© Noel Harrower 2018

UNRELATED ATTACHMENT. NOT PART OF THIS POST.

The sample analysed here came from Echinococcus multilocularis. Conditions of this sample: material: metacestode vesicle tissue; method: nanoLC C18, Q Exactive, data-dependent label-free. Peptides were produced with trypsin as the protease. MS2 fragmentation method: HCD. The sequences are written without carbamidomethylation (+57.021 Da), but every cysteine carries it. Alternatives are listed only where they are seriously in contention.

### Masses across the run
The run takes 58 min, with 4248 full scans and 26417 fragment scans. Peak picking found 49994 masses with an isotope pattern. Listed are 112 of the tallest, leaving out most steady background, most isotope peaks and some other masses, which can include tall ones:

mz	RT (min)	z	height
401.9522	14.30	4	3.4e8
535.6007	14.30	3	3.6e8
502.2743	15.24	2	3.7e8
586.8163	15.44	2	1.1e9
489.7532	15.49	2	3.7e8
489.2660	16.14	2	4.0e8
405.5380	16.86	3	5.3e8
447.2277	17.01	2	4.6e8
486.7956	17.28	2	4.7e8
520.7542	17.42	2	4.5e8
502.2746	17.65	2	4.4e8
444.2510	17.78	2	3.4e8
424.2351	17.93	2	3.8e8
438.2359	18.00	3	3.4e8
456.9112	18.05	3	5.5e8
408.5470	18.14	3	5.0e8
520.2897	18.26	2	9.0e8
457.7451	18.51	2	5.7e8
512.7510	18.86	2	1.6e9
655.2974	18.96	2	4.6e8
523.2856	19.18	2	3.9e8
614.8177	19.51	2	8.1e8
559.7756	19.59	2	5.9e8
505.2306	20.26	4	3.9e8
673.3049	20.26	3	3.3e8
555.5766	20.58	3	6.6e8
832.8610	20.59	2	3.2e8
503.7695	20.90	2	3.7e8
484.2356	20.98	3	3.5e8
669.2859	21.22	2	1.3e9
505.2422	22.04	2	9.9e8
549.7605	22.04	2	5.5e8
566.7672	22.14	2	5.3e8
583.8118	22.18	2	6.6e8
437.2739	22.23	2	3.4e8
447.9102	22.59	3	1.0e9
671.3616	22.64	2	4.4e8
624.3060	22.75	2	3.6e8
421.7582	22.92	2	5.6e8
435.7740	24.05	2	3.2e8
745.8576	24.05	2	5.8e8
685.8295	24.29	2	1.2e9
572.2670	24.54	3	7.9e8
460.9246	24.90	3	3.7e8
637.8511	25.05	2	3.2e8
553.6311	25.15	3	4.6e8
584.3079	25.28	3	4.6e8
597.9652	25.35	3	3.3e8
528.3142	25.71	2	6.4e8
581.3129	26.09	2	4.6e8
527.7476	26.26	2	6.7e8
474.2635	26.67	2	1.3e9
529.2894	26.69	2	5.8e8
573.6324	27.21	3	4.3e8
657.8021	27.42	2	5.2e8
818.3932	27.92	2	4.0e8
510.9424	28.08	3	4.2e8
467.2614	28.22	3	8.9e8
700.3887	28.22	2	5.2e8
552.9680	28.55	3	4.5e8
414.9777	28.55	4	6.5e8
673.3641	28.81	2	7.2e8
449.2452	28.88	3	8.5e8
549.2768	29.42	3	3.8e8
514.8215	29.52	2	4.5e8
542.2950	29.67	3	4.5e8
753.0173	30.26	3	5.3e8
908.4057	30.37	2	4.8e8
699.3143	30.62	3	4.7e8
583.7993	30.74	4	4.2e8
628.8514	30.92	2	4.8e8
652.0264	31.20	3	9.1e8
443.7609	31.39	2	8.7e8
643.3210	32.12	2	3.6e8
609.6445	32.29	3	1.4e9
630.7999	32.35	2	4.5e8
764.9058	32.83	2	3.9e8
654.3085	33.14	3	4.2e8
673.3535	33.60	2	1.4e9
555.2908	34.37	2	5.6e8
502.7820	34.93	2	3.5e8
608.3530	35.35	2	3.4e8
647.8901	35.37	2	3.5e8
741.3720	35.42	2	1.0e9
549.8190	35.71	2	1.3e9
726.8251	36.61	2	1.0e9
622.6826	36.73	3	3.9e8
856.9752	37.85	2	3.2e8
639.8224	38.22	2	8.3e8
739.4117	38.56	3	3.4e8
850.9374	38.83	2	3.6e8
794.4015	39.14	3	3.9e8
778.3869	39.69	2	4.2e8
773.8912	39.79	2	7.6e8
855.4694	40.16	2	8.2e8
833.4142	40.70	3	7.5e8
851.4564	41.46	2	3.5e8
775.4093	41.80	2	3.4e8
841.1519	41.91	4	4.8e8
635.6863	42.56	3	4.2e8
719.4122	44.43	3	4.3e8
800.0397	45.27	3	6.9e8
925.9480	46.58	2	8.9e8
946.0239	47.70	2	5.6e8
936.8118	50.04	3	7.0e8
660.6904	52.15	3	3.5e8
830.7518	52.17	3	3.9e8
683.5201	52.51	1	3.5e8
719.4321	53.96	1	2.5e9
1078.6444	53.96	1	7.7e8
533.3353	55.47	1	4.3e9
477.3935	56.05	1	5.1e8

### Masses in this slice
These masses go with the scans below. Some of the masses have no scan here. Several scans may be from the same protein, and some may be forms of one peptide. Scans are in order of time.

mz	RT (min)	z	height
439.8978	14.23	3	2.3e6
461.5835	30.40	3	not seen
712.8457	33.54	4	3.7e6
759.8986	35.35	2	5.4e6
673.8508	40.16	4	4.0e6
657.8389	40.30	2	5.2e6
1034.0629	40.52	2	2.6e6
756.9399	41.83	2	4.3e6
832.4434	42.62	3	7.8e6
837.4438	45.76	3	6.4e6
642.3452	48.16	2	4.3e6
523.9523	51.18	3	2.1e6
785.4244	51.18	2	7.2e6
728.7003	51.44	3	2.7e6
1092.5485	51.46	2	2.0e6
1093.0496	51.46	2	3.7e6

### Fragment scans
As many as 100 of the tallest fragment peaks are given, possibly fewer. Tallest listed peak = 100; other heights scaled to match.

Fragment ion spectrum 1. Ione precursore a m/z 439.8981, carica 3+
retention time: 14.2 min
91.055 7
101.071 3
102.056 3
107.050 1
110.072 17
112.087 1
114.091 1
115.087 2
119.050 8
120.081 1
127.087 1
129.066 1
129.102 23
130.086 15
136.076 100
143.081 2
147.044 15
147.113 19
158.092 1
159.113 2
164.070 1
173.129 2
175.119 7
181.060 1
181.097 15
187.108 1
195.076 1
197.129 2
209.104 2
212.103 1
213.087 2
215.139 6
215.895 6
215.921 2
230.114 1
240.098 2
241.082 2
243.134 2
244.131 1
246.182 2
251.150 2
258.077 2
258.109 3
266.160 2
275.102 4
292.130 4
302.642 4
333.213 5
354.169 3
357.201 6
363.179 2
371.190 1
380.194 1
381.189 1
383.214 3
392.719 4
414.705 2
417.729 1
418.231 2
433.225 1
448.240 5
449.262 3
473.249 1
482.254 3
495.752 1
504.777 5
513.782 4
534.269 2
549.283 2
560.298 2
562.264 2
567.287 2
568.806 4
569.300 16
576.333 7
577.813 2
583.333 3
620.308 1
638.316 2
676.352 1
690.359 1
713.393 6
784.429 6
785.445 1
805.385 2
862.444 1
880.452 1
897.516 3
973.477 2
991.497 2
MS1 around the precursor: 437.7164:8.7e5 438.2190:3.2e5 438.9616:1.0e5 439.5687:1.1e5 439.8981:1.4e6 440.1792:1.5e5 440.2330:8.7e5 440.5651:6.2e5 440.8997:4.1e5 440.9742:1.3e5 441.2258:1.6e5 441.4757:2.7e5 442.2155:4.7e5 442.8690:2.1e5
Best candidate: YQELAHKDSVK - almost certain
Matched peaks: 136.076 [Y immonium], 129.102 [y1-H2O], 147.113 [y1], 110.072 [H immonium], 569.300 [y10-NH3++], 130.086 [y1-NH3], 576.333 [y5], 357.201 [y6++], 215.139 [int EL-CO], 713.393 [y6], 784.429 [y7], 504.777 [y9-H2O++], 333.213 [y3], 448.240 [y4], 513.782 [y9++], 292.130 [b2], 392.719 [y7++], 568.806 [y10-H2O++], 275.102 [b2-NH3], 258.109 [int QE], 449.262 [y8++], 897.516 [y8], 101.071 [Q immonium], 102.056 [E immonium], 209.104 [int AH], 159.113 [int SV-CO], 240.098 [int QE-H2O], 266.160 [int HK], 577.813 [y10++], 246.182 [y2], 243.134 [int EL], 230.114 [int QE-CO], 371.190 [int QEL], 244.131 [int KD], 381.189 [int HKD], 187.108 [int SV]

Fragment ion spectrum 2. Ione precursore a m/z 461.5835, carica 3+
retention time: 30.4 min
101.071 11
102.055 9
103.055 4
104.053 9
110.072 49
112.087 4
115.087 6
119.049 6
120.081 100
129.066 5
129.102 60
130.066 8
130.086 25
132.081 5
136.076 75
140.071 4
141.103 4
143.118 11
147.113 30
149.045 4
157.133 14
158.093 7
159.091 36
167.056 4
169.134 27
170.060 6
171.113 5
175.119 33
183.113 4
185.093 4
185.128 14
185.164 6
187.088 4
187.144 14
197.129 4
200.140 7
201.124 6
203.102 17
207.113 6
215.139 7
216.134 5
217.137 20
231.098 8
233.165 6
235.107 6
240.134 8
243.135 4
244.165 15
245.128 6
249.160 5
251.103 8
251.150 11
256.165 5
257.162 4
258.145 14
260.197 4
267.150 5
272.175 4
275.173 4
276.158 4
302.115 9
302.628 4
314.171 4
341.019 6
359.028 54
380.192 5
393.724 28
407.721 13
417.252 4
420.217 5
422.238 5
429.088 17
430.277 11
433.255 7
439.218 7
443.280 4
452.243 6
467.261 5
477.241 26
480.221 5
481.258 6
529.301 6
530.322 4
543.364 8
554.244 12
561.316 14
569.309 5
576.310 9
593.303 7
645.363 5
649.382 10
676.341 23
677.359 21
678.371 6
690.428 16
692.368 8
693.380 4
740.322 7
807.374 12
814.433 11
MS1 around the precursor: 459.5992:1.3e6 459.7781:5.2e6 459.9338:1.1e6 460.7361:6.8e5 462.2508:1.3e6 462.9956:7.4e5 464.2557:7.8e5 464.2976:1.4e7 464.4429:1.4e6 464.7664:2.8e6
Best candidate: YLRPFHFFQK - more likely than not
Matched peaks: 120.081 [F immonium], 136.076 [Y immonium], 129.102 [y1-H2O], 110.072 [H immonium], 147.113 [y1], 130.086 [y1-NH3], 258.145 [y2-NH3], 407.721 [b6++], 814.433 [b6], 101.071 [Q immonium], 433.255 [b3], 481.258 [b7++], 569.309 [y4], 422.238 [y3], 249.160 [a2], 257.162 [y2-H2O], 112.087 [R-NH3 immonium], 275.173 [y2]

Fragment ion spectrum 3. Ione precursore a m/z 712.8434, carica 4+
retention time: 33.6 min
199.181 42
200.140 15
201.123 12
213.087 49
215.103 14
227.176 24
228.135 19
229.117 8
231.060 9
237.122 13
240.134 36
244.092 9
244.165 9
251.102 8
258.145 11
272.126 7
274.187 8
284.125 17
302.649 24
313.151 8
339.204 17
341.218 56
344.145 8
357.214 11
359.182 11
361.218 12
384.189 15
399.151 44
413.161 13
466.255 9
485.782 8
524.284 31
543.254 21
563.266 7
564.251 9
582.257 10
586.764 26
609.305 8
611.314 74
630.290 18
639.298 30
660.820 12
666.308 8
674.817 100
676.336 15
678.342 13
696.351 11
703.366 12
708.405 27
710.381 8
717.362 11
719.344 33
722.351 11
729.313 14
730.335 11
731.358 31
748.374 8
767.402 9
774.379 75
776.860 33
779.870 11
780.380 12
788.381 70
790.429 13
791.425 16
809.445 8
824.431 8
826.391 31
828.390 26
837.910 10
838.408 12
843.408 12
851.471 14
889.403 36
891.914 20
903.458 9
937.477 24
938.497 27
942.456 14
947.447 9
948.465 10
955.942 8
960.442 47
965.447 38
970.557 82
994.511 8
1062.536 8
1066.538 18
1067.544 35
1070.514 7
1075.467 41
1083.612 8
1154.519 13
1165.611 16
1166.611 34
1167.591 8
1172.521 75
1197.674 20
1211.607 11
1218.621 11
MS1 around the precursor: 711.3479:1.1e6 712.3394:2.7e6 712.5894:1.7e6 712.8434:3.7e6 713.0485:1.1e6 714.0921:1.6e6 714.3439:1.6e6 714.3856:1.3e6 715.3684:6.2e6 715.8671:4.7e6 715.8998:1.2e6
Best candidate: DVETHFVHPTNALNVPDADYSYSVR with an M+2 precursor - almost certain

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                                    A WALK THROUGH TIME 1. ORCOMBE POINT TO LADRAM COVE “High land of Orcombe” says the sign – it is the month of May.  Wild orchids flower here every year, as if to point our way.  This is a world of sky and sea, of booming breaking tides,  Of scudding clouds and eastern winds that gnaw. The Geoneedle points the path, with stone from every age. and as we walk we soar through time uncovering the story. We climb down steps of wood and iron - discover Rodney Bay. Triassic boulders on the beach and deep ridged cliffs display a tale of desert sands before the seas rolled in two five o million years ago when dinosaurs were young. Walk on through time to Sandy Bay where caravans now rule we’ll see erosion carved in rocks where amonites once swam in tropic seas – Jurassic times two million years ago when dinosaurs were kings. Climb the steeps beside Straight Point. Watch when the red flag flies  for rifles then will crack the air and violate the skies! Drop down the hill by Littleham Cove – which dreams of quieter times, and mount again through woods and cheynes to the beacon at West Down. We’ll hear the tide suck Budleigh beach where pebble beds are tossed. They sing of times before the tides divided us from Gaul and rivers carried them from France and they were bedded in our cliffs. Erosion made the fall. Now Budleigh pebbles, smoothly shaped are found beyond tides reach. They’re washed and cleaned and sunlight gleams upon the mounds. At White Bridge cross the Otter stream, a painter’s paradise - to find a bird-hide lost in pines, and watch the cormorant seek his prey in shallow waters every day, when tide is on the turn. The River Otter seeks the sea, by oxbow twists and pebble mounds. See here, above this red-stone cliff a wartime shelter sleeps – yet lives again for time adapts, provides a home for wintering bats – dark shelter through the storms. The path leads up, round twists and turns to skirt eroding cliffs. Climb the hill to Brandy Point, a lonely spot, where memories are stored, a smugglers’ and a soldiers’ haunt – a shattered building, lost and gaunt, where guns were tested for their power in England’s lone and darkest hour.   Drop gently down through open fields, where sows with piglets roam. Before you now is Ladram Bay, where red stacks soar and sea gulls ride the crest of waves that rise to crash upon the shore. Here gannets fly, and kittiwakes and guillemots find room to roost amongst the rocks. But here we’ll leave the coastal path – to return another day and walk towards Cretaceous times, just several million years away when dinosaurs had died. Then other creatures followed them in ebb and flow of tides. “And are these birds descended from those reptiles long ago?” A question we still ask ourselves and never really know!                                                                                                           -------------------------------------------- A WALK THROUGH TIME LADRAM COVE TO SALCOMBE HILL Beyond wild joys of Ladram Bay, where fulmars cry and gannets fly, lie wicket gates and woodland ways - a path that draws us up for High Peak rears its green clad head – a dragon petrified. And peace is found in this high ground, where Celtic people built their camp in quiet and shade and watched the waves for those who came to pillage and to raid. An ancient track-way leads us down to wait at Mutters Moor, where buzzards fly and stone-chats cry - on a summer afternoon and after dark, the night-jar calls And bats are on the wing. This is the time of the donkey train, with a cask on either haunch. This is the time of the old-wife’s rhyme of the man on the muffled horse. And perhaps, in the dawn of a hazy morn, there’ll be treats in the golden gorse. A wildflower meadow slopes the mound. Moths hover in the clover, - and here’s the sweep of Sidmouth Bay- stretching the blue horizon. Temptation tells us “Sit and stay” for there’s that restaurant in the sun - white tables and a well earned view. And as we rest, above the beach, we count the hills we’ve climbed – triassic rocks of red-rust hue. Down Jacob’s ladder, we descend To stroll Millennium Way – Jurassic entrance to the town Of genteel coffee-shops and clowns For this is Sidmouth Folk Dance time Of hobby horse and jingle rhyme – Horn dancers on the promenade And morris men in stableyard. We cross the footbridge by the quay to climb the steps of Salcombe cliff The music floats above the town Like flotsam in a rising tide. We sit and view – late afternoon with high tide waves below us, and west - a gray scar-face marks landslip, and further on, we see the white Beer stone with penciled line of lands beyond fading in lazy sun-drenched light. “We’ll do that walk another day” “A question though, before we go. Why did old Norman Lockyer come and choose this hill to site his own observatory when Greenwich days were done?” “If you come here in starlight when the moon is riding high, you’ll feel the pull that turns the tide and know the reason why.”                                                                                                          Noel Harrower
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